Photo credit: left, O. rimosa by Natasha; right, O. bella by Matt Berger.
Okanagana is a genus of cicadas that share their name with the Okanagan Lake, Valley & County areas of British Columbia, Canada. As you might guess, Okanagana are common in Canada. It is likely that the genus was named in tribute to the Okanagan people.
West of the Mississippi, O. synodica synodica & O. bella are the most common species in terms of the number of states and providences they are found. O. canadensis & O. rimosa are the most common species east of the Mississippi.
Lifespans and Lifecycles:
Okanagana rimosa have a lifespan of 9 years. Okanagana synodica have a lifespan of possibly 17 to 19 years! (see Campbell et al. 10.1073/pnas.1421386112).
Okanagana rimosa also appear to be proto-periodical (source) meaning they are abundant in some years, and scarce, but not absent in others.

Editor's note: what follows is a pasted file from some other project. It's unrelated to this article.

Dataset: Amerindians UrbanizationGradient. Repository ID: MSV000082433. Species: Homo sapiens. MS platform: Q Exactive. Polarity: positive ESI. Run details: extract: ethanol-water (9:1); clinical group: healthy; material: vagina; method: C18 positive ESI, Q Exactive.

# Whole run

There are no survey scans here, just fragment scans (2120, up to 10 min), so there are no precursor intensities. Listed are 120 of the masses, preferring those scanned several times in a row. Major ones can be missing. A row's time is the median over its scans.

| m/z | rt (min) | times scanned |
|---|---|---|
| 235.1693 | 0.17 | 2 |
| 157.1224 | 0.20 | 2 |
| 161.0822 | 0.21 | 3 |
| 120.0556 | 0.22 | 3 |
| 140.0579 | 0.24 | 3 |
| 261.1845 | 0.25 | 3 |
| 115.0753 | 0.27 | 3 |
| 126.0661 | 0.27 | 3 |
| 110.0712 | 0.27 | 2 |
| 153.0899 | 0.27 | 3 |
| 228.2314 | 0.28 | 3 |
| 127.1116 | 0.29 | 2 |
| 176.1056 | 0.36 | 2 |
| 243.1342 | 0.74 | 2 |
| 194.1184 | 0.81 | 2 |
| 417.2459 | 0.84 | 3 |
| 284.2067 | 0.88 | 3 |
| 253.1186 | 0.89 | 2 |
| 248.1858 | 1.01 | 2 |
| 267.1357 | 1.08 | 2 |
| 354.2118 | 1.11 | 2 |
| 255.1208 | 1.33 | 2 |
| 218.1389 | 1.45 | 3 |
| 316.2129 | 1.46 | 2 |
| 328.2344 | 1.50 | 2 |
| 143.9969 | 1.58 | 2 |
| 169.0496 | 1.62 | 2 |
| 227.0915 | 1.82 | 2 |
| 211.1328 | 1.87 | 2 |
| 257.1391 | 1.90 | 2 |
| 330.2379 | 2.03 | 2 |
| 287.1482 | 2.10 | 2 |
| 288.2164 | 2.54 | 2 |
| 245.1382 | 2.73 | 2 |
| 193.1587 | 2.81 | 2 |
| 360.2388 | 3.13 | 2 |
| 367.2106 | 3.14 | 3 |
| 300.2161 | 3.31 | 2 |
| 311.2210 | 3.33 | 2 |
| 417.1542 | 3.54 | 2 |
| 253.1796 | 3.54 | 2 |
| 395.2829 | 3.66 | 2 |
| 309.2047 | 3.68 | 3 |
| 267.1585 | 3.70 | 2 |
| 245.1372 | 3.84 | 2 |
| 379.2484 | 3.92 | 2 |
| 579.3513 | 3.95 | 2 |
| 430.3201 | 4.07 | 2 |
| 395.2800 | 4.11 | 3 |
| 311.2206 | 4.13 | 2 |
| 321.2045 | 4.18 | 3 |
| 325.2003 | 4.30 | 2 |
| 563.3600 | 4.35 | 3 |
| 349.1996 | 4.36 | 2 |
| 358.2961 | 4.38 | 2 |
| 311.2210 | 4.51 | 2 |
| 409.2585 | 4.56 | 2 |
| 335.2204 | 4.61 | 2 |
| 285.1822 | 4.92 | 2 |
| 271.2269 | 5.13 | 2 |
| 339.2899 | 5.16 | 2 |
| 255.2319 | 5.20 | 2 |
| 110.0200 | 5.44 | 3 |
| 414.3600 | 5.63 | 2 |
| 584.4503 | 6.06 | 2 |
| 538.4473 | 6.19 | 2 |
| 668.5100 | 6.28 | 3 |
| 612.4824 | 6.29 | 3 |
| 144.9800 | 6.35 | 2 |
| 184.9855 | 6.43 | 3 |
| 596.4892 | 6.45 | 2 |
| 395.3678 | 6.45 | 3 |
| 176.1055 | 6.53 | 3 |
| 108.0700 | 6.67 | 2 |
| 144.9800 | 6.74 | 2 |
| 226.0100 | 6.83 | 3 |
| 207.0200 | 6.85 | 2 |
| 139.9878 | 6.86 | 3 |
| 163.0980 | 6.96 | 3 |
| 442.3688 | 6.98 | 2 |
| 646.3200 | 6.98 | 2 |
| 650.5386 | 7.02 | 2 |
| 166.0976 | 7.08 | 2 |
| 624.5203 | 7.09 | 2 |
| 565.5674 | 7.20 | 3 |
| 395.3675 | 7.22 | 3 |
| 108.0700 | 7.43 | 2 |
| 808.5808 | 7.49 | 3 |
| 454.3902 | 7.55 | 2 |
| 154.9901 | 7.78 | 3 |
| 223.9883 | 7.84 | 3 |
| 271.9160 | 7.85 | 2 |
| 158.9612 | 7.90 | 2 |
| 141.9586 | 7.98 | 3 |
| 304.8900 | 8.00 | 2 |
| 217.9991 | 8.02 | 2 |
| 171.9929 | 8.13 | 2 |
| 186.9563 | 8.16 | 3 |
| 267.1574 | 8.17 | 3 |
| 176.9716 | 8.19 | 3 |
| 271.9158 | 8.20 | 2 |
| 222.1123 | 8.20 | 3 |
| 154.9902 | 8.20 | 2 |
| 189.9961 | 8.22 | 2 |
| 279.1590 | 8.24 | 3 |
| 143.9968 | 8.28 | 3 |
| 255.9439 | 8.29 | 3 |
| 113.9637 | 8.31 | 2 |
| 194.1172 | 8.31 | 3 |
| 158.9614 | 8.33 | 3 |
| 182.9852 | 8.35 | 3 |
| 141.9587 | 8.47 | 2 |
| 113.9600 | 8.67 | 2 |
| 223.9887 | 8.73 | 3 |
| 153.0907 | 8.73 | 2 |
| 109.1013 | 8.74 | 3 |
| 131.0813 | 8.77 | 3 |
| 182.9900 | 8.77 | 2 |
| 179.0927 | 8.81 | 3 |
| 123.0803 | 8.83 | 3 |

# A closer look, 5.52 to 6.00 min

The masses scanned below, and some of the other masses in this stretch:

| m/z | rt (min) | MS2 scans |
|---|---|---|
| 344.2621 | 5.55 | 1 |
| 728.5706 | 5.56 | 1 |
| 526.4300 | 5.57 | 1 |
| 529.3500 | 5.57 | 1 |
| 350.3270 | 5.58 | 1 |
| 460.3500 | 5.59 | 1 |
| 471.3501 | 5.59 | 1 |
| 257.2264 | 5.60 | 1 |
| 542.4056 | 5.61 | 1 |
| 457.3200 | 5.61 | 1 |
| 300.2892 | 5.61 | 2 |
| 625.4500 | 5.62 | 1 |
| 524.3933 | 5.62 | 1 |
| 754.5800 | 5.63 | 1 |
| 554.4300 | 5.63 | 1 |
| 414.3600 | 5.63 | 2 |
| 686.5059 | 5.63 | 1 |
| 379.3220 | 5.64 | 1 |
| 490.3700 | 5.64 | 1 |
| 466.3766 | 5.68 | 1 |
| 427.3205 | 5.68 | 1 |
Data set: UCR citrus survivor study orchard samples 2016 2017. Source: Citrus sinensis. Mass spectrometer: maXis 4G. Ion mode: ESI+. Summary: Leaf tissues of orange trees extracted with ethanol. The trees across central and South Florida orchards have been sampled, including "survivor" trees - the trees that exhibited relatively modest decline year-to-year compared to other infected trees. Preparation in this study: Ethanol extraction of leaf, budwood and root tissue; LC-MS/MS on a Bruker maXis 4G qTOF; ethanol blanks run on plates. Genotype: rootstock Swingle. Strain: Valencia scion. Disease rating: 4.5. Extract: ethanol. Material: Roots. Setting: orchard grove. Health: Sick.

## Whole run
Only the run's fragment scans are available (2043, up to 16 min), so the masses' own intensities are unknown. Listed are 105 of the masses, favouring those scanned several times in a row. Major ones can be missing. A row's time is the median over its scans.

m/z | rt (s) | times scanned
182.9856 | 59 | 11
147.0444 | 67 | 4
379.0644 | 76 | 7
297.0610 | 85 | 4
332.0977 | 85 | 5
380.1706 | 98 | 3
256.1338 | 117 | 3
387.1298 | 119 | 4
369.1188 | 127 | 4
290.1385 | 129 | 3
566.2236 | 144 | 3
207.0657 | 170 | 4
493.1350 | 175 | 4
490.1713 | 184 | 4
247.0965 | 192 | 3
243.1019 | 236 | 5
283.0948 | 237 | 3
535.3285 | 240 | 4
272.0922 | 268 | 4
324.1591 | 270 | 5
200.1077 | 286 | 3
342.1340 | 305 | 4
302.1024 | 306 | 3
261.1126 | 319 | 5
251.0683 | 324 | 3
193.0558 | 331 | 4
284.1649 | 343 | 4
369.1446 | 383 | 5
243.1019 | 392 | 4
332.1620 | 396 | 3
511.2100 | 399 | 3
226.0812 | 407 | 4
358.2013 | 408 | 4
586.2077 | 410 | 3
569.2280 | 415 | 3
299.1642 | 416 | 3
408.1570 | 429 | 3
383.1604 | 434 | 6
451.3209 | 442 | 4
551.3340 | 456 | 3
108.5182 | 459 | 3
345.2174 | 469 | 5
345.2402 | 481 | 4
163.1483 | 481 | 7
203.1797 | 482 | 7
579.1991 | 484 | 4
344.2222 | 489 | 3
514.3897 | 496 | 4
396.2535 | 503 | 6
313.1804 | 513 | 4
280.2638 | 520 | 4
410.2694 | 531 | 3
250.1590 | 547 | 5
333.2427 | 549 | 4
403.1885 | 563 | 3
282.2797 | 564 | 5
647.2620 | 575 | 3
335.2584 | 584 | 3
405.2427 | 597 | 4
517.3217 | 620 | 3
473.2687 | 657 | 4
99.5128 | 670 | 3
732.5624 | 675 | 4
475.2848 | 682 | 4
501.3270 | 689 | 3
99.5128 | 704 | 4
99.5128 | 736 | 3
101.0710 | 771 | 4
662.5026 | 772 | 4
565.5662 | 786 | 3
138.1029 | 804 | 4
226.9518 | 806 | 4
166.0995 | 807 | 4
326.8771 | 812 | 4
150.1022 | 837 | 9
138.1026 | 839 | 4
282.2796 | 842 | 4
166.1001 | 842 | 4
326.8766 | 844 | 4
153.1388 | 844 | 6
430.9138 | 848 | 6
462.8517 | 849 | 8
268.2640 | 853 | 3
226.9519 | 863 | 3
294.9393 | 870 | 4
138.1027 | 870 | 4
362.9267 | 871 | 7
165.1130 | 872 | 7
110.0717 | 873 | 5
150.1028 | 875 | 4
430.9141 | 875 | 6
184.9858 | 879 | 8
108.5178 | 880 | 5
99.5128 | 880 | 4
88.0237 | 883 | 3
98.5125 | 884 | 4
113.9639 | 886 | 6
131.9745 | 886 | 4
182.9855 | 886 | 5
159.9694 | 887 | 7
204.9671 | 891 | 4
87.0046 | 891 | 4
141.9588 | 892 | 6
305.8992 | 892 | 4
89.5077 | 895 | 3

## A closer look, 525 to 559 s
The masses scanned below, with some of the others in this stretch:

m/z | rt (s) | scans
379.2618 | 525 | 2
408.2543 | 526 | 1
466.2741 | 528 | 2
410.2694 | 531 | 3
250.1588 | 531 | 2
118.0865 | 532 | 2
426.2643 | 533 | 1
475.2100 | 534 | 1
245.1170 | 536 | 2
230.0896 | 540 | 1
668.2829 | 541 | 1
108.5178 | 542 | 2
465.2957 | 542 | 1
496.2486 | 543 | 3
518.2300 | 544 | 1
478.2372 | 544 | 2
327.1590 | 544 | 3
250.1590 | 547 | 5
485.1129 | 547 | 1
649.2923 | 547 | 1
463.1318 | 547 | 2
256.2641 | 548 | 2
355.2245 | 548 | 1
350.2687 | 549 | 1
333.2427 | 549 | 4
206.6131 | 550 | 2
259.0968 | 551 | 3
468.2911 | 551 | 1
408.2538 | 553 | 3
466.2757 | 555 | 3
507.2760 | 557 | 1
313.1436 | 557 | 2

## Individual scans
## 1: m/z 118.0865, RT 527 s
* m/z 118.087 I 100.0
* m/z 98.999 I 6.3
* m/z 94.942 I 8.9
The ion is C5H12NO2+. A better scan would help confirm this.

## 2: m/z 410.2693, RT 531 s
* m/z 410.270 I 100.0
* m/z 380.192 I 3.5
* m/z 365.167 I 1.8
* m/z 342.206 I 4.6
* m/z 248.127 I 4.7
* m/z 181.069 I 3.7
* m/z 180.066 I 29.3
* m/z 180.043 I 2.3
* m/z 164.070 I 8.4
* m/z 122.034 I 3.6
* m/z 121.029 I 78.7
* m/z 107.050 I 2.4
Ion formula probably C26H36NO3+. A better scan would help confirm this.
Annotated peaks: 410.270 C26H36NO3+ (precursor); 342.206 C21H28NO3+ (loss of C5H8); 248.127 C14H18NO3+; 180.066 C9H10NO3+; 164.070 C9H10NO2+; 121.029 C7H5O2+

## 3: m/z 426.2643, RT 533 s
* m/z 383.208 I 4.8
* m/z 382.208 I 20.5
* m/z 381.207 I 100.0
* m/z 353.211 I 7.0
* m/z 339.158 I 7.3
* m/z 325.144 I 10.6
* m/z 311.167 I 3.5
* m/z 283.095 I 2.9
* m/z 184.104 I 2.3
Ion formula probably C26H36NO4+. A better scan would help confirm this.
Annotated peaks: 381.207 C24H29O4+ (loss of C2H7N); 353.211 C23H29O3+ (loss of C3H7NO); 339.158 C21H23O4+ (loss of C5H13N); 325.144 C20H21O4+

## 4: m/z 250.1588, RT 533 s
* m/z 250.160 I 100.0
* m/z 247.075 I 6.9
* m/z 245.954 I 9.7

“Soper et al (112) showed experimentally that Okanagana rimosa had a life
cycle of 9 years, and that in the field during a 9-year period (1962 to
1970) it was extremely abundant in 4 years and scarce or absent in the
other 5. Heath (32) also studied cicadas of the genus Okanagana and
found several species that appear to be protoperiodical.”
I’m not sure, but I suppose other species of Okanagana have proto-periodical lifecycles as well. This would explain why people see Okanagana in great numbers one year, and very few in previous years.
Okanagana adult photographed by Les Daniels
Okanagana are typically around between June and July, depending on the species and latitude.
Okanagana are often black, with white, beige or orange highlights on their wings and body. The black color of their exoskeletons helps them absorb warmth from the sun.
Look for four symmetrical markings on their mesonotum (back). The image at the beginning the the article highlights these markings.
One Okanagana that has atypical coloration is the O. viridis which is green. This outlier is one of the few species found in southern states.